At this point, we’re all feeling the effects of the COVID-19 pandemic. In what felt like a blink of an eye, many businesses had to reconsider their work-from-home policies and strategies to keep employees and their families safe.
Now working apart, employers are unable to ignore the varied home living situations of their workforces. Children, once only seen in desk photos, are now joining team meetings or can be heard in the background of conference calls. The same can be said about spouses and partners, roommates and pets – who are also now at home. They also can’t overlook the realities many parents are facing as they try to simultaneously manage work and family demands.
This calls for companies to reconsider their work from home approach so parent employees and everyone else, can be more successful during today’s exceptional circumstances.
Accept fluid schedules
Traditional nine-to-five schedules likely won’t work for parents who are now tasked with caring for and homeschooling their children. Depending on the diversity of families, some parents may not be able to make an early morning meeting, whereas others may find afternoons tough. Others may need to work later in the evening after their children are in bed or on weekends.
Take a more fluid approach to schedules, enabling your employees to find their own way to integrate work and life that best fits their needs.
Focus on productivity
There remains this perception that remote employees work fewer hours. A study found that “remote employees work an additional 1.4 more days per month than in-office employees, which is nearly 17 additional workdays a year.” Instead of texting or calling your employees randomly to see if they’re working, focus on the tangible outcomes they are producing. Are they meeting deadlines? Is their work of quality? If yes, you can rest assured your employee is using their time effectively. If not, further discussion may be needed to understand the situation and what they may need to be more productive during their day.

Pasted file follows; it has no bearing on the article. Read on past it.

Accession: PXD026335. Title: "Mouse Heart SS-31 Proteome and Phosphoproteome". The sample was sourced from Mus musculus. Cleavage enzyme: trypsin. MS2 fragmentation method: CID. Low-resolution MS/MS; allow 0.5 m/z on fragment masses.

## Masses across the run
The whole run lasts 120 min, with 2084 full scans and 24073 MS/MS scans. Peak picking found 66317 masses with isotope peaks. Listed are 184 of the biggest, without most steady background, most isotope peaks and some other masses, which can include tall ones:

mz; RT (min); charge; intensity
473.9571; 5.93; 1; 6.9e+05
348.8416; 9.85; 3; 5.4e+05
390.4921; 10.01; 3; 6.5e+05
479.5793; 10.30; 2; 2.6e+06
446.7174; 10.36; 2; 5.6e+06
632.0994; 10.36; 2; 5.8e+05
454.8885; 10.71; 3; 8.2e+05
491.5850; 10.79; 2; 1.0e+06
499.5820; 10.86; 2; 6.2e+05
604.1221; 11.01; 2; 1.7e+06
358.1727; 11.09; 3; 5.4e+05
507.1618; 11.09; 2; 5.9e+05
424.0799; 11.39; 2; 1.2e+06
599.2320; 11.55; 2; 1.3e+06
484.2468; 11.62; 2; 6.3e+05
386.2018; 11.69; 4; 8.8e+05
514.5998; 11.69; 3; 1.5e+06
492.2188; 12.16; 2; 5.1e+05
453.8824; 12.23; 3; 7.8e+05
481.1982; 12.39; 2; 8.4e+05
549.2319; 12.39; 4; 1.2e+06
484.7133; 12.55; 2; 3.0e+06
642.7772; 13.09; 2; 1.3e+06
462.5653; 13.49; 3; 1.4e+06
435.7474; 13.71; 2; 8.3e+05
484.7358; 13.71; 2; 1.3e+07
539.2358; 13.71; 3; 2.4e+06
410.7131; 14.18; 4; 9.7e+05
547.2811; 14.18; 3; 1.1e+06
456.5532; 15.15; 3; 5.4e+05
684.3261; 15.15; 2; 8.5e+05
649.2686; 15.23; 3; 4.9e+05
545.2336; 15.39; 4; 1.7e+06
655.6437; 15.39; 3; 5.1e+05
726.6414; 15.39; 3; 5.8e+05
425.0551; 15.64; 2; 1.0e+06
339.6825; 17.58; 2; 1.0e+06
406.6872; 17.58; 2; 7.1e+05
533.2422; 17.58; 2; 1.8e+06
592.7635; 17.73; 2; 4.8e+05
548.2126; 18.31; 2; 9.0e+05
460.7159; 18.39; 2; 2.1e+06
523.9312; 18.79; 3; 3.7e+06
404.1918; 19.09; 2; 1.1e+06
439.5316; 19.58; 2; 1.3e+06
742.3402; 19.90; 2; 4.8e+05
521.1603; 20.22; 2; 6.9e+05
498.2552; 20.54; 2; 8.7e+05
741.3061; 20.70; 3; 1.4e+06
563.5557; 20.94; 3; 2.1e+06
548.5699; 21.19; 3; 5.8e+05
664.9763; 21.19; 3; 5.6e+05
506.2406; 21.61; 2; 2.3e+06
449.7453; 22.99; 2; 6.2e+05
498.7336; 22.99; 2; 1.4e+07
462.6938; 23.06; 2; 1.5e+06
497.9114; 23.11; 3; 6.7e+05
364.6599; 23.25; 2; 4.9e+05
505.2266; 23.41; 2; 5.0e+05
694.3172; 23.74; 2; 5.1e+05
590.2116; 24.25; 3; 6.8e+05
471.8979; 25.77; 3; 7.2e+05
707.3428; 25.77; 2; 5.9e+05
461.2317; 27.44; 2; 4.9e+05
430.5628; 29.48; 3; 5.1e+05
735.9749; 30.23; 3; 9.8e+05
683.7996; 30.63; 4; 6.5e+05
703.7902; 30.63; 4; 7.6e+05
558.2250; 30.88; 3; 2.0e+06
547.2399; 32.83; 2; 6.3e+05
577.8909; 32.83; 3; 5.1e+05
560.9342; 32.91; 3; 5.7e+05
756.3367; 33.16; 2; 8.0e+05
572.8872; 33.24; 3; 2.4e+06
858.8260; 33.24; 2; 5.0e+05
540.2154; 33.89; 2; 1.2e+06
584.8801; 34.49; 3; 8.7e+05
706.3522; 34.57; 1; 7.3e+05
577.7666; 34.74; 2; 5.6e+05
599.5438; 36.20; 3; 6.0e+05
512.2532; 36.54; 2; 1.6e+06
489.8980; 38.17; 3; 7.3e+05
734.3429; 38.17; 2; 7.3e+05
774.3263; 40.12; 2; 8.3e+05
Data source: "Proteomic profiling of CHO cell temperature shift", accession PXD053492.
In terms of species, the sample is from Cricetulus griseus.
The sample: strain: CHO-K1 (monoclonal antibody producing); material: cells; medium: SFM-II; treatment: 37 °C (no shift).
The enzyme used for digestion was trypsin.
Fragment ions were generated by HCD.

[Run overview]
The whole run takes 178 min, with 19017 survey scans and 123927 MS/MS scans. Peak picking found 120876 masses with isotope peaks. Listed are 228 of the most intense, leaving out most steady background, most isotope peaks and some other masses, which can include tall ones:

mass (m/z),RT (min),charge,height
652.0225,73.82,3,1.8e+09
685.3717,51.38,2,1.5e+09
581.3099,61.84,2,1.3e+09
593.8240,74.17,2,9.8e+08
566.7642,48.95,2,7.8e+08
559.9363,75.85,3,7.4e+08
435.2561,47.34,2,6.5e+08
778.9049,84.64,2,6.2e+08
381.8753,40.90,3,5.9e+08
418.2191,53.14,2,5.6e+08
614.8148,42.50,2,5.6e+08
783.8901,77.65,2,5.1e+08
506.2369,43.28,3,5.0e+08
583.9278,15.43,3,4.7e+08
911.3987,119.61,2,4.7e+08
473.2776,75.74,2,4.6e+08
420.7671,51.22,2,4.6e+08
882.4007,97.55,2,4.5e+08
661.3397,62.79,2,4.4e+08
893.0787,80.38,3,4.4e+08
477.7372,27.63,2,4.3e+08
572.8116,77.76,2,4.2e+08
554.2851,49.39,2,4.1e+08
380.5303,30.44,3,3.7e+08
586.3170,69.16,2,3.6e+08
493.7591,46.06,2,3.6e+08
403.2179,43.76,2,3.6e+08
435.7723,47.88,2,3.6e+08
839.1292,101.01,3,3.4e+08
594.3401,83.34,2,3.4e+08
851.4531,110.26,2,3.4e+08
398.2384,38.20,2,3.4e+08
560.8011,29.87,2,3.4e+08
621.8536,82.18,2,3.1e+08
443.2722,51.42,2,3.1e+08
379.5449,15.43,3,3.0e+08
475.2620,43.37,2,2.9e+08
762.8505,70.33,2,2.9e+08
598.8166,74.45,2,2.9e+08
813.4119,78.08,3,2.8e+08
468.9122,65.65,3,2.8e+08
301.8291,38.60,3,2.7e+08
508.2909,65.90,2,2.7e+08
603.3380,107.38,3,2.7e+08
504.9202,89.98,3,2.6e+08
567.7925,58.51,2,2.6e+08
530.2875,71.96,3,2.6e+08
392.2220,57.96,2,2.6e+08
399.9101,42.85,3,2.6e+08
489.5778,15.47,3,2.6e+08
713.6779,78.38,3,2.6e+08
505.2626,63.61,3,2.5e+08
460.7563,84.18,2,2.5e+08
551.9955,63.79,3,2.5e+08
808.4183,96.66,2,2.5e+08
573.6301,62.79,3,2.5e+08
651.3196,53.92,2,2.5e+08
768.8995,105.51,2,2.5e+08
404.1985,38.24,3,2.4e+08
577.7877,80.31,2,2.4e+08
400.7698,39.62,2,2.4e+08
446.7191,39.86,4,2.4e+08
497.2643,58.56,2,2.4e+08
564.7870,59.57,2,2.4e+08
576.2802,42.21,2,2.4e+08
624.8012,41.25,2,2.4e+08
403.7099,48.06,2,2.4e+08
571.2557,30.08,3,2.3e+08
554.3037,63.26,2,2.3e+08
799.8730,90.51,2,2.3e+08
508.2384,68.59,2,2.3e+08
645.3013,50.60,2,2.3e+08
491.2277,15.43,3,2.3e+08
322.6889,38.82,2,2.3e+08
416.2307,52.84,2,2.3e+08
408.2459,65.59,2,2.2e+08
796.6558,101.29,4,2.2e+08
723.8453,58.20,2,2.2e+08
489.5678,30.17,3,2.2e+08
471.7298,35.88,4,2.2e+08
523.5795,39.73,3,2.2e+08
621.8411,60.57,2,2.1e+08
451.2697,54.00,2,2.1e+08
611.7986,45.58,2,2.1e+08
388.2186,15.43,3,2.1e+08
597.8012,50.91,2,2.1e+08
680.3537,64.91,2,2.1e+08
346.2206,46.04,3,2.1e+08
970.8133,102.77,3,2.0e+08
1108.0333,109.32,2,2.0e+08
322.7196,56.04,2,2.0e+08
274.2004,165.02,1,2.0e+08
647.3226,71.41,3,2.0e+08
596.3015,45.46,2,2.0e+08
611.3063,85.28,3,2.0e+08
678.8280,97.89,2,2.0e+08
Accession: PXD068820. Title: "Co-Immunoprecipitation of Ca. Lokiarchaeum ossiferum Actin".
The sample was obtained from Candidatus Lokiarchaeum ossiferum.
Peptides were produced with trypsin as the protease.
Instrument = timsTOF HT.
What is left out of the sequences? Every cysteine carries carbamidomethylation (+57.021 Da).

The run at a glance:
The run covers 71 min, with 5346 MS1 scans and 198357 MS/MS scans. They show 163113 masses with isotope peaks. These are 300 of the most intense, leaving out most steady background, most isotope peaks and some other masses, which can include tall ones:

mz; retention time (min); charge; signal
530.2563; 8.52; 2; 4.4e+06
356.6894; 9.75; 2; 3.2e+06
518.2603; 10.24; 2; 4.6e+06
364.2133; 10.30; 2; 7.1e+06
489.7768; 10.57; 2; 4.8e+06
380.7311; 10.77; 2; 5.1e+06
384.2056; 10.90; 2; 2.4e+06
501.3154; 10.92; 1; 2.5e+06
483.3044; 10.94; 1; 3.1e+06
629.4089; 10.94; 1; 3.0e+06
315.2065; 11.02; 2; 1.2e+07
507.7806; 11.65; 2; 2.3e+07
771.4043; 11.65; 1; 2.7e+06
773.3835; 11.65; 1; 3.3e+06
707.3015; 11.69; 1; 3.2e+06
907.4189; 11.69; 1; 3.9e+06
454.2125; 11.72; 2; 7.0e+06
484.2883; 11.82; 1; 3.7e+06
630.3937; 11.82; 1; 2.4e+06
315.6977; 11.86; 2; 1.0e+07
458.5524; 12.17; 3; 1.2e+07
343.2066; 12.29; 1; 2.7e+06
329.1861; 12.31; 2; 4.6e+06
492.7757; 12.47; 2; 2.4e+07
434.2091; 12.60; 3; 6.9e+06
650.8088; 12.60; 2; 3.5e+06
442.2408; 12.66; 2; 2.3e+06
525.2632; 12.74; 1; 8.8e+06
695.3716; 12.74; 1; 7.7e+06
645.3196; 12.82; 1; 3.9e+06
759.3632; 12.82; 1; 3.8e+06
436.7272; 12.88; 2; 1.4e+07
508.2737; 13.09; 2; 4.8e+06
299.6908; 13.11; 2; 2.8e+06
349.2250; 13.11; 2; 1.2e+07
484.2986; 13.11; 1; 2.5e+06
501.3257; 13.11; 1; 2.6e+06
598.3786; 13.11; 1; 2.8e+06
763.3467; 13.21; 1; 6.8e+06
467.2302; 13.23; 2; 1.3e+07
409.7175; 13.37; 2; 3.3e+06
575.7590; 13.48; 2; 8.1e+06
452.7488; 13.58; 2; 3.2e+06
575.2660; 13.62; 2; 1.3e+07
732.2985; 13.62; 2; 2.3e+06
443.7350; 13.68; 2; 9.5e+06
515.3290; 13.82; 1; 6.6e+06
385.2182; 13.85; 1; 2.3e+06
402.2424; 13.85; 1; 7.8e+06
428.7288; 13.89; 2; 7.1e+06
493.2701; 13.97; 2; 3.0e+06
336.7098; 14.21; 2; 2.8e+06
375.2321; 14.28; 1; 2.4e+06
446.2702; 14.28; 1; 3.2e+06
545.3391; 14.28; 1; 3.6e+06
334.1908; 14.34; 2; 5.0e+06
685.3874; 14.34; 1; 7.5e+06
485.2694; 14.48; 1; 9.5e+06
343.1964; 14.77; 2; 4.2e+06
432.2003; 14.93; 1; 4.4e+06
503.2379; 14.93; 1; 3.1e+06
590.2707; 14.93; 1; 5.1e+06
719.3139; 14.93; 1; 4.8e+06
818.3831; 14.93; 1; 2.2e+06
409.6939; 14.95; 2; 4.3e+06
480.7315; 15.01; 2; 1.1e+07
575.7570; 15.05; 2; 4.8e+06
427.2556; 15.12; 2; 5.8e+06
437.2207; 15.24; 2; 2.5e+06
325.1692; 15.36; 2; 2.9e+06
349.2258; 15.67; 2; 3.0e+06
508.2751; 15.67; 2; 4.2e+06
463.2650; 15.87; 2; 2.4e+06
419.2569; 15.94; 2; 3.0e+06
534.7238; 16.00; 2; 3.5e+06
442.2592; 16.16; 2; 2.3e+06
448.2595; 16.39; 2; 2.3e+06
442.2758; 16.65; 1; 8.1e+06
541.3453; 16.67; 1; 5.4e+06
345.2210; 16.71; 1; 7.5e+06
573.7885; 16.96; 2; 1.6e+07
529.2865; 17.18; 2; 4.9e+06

COVID-19 may be forcing us to stay physically distant from each other, but now is the time to stay even more connected. Keep employees productive and projects moving forward by using the tech tools your company offers, or sign up for many currently available for free on the market (i.e., Zoom, Dropbox, Slack). If these are new for you and your team, take time to test out which will work with your team best.
You’ll also want to set up more regular touchpoints so your team can discuss priorities, progress on current projects, challenges and successes, too.
Check in regularly
This is a stressful situation for everyone as we each try to grapple with the new normal. Spend a few minutes several times a week to check in with your employee’s well-being. Ask about how they are feeling about working from home and try to uncover any concerns. For any challenges raised, take time to work together to find a solution or accommodation to ease any challenges.
This is also a good time to acknowledge a job well done on tasks or projects, and celebrate successes with them. Reconfirming that you’re there for them and you’ll get through this challenging situation together as a team is a great way to keep employees engaged and energized.
Working from home can blur the lines between work time and home time. It can lead to your employees feeling like they need to work around the clock, which in time, will reduce productivity. To keep your everyone engaged and motivated, encourage your parent employees to establish healthy boundaries between work and home. If there’s a set dinner time or bed-time routine, avoid scheduling meetings during these times so they aren’t pressured to make a choice between work and their family.
During times such as these, your team is relying on your leadership more than ever. Designate your own boundaries and care for your own well-being. This way you can stay positive and focused on the business’ goals, and in turn, you can motivate your teams to do the same.
Have a new parent who's returning to work?
The Return Summit is an online event designed to help parents jump-start their return to work after parental leave